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Jpn J Thorac Cardiovasc Surg. 1998 Aug;46(8):657-63.

Effects of inhaled nitric oxide in canine lung transplantation from non-heart-beating donor.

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Second Department of Surgery, Okayama University School of Medicine, Japan.


Nitric oxide (NO) is believed to be identical to endothelium-dependent-relaxing-factor, a potent vasodilator. In addition, NO has been founded to play a critical role in the maintenance of vascular permeability through its attenuation of polymorphonuclear neutrophils (PMN) and platelets. In the present study, we have evaluated the effects of inhaled NO at reperfusion in canine left single-lung allotransplantation from a non-heart-beating donor. Twelve weight-matched pairs of adult mongrel dogs were used. The donor dogs were sacrificed by an intravenous injection of potassium chloride without heparinization. They were left at room temperature for 3 hours. Then, the recipient dogs received a left single-lung allotransplantation. After implantation, the right bronchus and pulmonary artery were ligated. In Group 1 (n = 6), NO gas was administered continuously at a concentration of 40 parts per million throughout a 6-hour assessment period. In Group 2 (n = 6), nitrogen gas was administered in the same manner as NO, for control. The survival time in Group 1 was significantly longer than that in Group 2. The arterial oxygen tension in Group 1 was significantly higher than that in Group 2. The pulmonary vascular resistance was significantly lower in Group 1 than in Group 2. The aortic pressure and the cardiac output each did not differ significantly between the two groups. Myeloperoxidase activity was significantly lower in Group 1 than in Group 2. Inhaled NO at reperfusion is beneficial in lung transplantation from non-heart-beating donors because it attenuates ischemia-reperfusion injury by inhibiting PMN activation and vasodilating pulmonary vasculature.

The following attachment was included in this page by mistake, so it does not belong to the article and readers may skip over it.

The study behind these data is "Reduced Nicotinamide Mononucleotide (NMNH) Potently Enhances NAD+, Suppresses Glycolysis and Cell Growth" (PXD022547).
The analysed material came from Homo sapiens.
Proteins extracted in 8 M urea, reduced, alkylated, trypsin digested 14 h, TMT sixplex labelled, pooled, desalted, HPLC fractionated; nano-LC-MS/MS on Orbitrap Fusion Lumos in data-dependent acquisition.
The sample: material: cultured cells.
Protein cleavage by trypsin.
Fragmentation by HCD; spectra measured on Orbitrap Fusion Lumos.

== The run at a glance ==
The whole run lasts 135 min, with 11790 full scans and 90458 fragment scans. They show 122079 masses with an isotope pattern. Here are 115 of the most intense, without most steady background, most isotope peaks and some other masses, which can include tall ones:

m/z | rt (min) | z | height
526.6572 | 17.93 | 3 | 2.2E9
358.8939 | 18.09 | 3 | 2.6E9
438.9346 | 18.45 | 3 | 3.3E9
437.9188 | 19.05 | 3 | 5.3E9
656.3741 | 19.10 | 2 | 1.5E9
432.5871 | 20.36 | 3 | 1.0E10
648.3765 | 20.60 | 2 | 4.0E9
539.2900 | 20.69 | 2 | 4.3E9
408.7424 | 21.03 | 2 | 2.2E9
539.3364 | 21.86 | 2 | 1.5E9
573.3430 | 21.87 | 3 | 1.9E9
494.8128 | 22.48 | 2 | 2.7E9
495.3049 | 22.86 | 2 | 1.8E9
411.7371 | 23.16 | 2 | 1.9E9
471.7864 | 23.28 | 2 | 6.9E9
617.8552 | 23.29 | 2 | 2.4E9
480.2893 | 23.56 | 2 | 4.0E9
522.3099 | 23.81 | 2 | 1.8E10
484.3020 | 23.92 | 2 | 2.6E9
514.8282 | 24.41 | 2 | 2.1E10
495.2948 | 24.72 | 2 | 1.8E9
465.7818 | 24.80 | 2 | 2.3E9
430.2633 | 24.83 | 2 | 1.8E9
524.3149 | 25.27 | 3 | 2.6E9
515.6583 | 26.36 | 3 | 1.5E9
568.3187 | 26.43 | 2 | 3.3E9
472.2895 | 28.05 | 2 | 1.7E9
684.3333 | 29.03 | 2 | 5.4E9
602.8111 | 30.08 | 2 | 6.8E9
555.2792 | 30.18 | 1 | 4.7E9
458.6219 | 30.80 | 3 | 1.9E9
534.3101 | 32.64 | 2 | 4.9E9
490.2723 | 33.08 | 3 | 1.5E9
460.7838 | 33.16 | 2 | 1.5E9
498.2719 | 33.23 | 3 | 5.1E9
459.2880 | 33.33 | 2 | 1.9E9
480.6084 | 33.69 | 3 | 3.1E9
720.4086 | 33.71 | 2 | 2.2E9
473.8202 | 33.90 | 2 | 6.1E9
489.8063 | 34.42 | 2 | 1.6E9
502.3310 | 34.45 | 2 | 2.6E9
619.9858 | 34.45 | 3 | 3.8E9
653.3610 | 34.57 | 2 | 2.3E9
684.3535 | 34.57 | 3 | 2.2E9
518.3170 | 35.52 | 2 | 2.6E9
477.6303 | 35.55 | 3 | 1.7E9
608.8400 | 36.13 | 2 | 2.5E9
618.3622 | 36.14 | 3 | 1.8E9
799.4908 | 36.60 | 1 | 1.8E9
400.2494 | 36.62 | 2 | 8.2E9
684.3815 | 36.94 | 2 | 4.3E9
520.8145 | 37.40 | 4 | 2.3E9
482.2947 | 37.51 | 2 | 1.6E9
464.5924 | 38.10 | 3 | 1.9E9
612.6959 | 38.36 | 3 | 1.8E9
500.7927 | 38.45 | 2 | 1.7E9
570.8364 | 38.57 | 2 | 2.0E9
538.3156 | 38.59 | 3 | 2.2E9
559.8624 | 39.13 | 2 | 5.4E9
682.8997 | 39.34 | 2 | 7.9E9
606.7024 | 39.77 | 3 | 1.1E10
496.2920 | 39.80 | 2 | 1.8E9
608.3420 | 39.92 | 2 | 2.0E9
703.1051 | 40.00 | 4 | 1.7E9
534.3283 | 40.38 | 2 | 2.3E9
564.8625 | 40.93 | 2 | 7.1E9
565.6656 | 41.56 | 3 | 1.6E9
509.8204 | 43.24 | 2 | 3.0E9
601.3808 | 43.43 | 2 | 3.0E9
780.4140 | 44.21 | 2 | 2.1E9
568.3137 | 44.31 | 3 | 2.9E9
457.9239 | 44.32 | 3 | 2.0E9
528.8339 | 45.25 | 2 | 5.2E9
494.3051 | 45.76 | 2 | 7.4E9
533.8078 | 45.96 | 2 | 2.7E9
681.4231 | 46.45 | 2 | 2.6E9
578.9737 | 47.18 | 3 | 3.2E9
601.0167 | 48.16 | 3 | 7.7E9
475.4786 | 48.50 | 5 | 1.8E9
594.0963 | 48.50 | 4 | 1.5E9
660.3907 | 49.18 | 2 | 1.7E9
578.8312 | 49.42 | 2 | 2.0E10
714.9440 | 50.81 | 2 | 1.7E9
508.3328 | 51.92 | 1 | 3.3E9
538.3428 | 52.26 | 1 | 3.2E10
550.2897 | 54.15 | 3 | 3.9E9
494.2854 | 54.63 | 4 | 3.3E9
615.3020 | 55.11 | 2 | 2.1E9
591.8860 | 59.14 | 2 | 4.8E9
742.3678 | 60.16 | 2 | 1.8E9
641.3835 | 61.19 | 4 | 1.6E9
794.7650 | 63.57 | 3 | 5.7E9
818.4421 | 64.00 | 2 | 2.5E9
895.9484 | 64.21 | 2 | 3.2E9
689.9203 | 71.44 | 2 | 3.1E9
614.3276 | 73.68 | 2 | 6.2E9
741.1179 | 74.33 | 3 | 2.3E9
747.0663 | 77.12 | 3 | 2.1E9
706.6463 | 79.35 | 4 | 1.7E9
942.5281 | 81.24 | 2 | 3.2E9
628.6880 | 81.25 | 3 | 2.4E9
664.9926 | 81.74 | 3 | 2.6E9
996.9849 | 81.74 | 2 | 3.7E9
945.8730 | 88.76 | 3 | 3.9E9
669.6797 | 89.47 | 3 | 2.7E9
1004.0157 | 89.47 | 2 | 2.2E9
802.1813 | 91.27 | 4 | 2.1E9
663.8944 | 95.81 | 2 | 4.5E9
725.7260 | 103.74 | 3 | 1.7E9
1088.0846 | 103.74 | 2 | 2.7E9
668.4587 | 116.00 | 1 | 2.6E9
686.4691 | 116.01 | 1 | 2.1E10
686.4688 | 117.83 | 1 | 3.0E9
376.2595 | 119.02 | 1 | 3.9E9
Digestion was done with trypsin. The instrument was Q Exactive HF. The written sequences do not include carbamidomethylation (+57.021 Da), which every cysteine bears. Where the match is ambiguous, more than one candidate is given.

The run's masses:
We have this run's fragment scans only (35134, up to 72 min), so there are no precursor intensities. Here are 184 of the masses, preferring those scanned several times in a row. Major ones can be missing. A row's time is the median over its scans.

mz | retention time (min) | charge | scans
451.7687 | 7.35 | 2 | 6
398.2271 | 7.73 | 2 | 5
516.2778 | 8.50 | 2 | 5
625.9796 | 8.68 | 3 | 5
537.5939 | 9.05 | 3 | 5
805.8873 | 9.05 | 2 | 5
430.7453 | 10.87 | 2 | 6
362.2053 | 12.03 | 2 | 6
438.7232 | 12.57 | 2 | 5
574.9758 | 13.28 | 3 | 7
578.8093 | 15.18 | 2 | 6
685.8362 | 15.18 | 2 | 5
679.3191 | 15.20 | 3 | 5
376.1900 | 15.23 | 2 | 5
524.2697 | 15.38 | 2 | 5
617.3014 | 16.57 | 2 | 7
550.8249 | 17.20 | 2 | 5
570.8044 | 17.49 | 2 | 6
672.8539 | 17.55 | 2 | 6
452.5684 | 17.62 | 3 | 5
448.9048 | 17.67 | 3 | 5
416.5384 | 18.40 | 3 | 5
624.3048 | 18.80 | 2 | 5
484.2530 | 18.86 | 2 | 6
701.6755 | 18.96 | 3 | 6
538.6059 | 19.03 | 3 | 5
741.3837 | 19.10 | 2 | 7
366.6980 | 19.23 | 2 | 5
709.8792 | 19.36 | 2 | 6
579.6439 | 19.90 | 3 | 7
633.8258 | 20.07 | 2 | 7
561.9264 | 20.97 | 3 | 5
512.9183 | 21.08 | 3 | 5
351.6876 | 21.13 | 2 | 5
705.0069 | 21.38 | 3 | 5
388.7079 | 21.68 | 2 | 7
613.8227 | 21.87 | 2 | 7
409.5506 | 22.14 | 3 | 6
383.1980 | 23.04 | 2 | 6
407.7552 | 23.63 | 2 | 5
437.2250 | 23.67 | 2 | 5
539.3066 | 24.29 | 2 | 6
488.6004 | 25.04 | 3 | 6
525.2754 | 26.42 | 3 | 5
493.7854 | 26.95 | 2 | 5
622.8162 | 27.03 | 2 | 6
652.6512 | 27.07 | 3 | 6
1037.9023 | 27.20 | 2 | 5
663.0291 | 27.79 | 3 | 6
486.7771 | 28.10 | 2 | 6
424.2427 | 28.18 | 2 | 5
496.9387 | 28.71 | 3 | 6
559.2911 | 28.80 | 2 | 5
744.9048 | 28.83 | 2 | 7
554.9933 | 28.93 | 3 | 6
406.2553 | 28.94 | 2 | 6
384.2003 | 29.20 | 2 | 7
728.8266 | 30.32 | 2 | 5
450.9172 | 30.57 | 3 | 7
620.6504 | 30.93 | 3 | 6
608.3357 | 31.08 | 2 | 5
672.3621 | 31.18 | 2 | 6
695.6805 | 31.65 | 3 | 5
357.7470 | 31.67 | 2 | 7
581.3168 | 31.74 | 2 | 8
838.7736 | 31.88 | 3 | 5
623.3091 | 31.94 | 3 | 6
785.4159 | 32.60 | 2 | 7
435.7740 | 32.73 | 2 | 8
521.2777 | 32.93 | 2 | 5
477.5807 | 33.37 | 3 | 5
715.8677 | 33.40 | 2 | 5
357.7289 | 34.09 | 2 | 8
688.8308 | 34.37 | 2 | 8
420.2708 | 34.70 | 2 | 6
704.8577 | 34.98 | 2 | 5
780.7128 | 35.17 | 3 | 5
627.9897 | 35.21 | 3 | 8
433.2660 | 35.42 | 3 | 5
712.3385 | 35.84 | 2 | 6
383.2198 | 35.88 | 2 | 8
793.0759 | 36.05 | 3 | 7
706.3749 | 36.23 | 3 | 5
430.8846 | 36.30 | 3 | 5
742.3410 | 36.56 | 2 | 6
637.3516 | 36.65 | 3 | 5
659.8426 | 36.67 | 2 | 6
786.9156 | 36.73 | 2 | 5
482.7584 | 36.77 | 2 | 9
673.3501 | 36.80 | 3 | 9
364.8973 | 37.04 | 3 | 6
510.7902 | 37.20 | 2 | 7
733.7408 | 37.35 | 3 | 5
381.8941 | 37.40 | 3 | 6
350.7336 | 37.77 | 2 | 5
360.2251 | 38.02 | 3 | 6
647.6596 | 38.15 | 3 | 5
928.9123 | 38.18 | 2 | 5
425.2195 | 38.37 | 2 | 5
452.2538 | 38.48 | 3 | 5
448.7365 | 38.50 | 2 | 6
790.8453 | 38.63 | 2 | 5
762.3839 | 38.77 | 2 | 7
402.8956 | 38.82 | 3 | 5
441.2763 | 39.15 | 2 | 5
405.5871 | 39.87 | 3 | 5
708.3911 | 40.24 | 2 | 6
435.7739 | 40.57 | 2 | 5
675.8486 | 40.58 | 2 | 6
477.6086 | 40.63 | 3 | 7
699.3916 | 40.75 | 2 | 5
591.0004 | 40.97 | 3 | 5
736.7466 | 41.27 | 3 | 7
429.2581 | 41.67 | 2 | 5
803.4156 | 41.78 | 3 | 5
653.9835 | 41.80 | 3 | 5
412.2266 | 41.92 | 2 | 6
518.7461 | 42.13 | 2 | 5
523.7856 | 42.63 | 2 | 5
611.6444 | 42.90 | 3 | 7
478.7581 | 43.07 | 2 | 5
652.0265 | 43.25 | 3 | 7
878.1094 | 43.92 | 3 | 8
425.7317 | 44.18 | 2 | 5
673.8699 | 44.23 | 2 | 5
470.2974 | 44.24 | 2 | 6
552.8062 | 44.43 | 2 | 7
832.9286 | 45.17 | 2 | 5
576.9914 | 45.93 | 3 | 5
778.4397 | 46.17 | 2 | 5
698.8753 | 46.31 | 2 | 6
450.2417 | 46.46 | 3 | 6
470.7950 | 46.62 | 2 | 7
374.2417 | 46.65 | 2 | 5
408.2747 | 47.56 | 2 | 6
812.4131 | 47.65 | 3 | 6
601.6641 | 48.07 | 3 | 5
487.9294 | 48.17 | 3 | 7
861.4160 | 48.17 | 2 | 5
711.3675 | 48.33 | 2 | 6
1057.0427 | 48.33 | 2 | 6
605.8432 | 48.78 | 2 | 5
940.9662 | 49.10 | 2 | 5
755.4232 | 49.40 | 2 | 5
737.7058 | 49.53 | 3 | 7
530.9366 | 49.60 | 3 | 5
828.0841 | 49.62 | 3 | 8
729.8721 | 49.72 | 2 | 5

[Indexed for MEDLINE]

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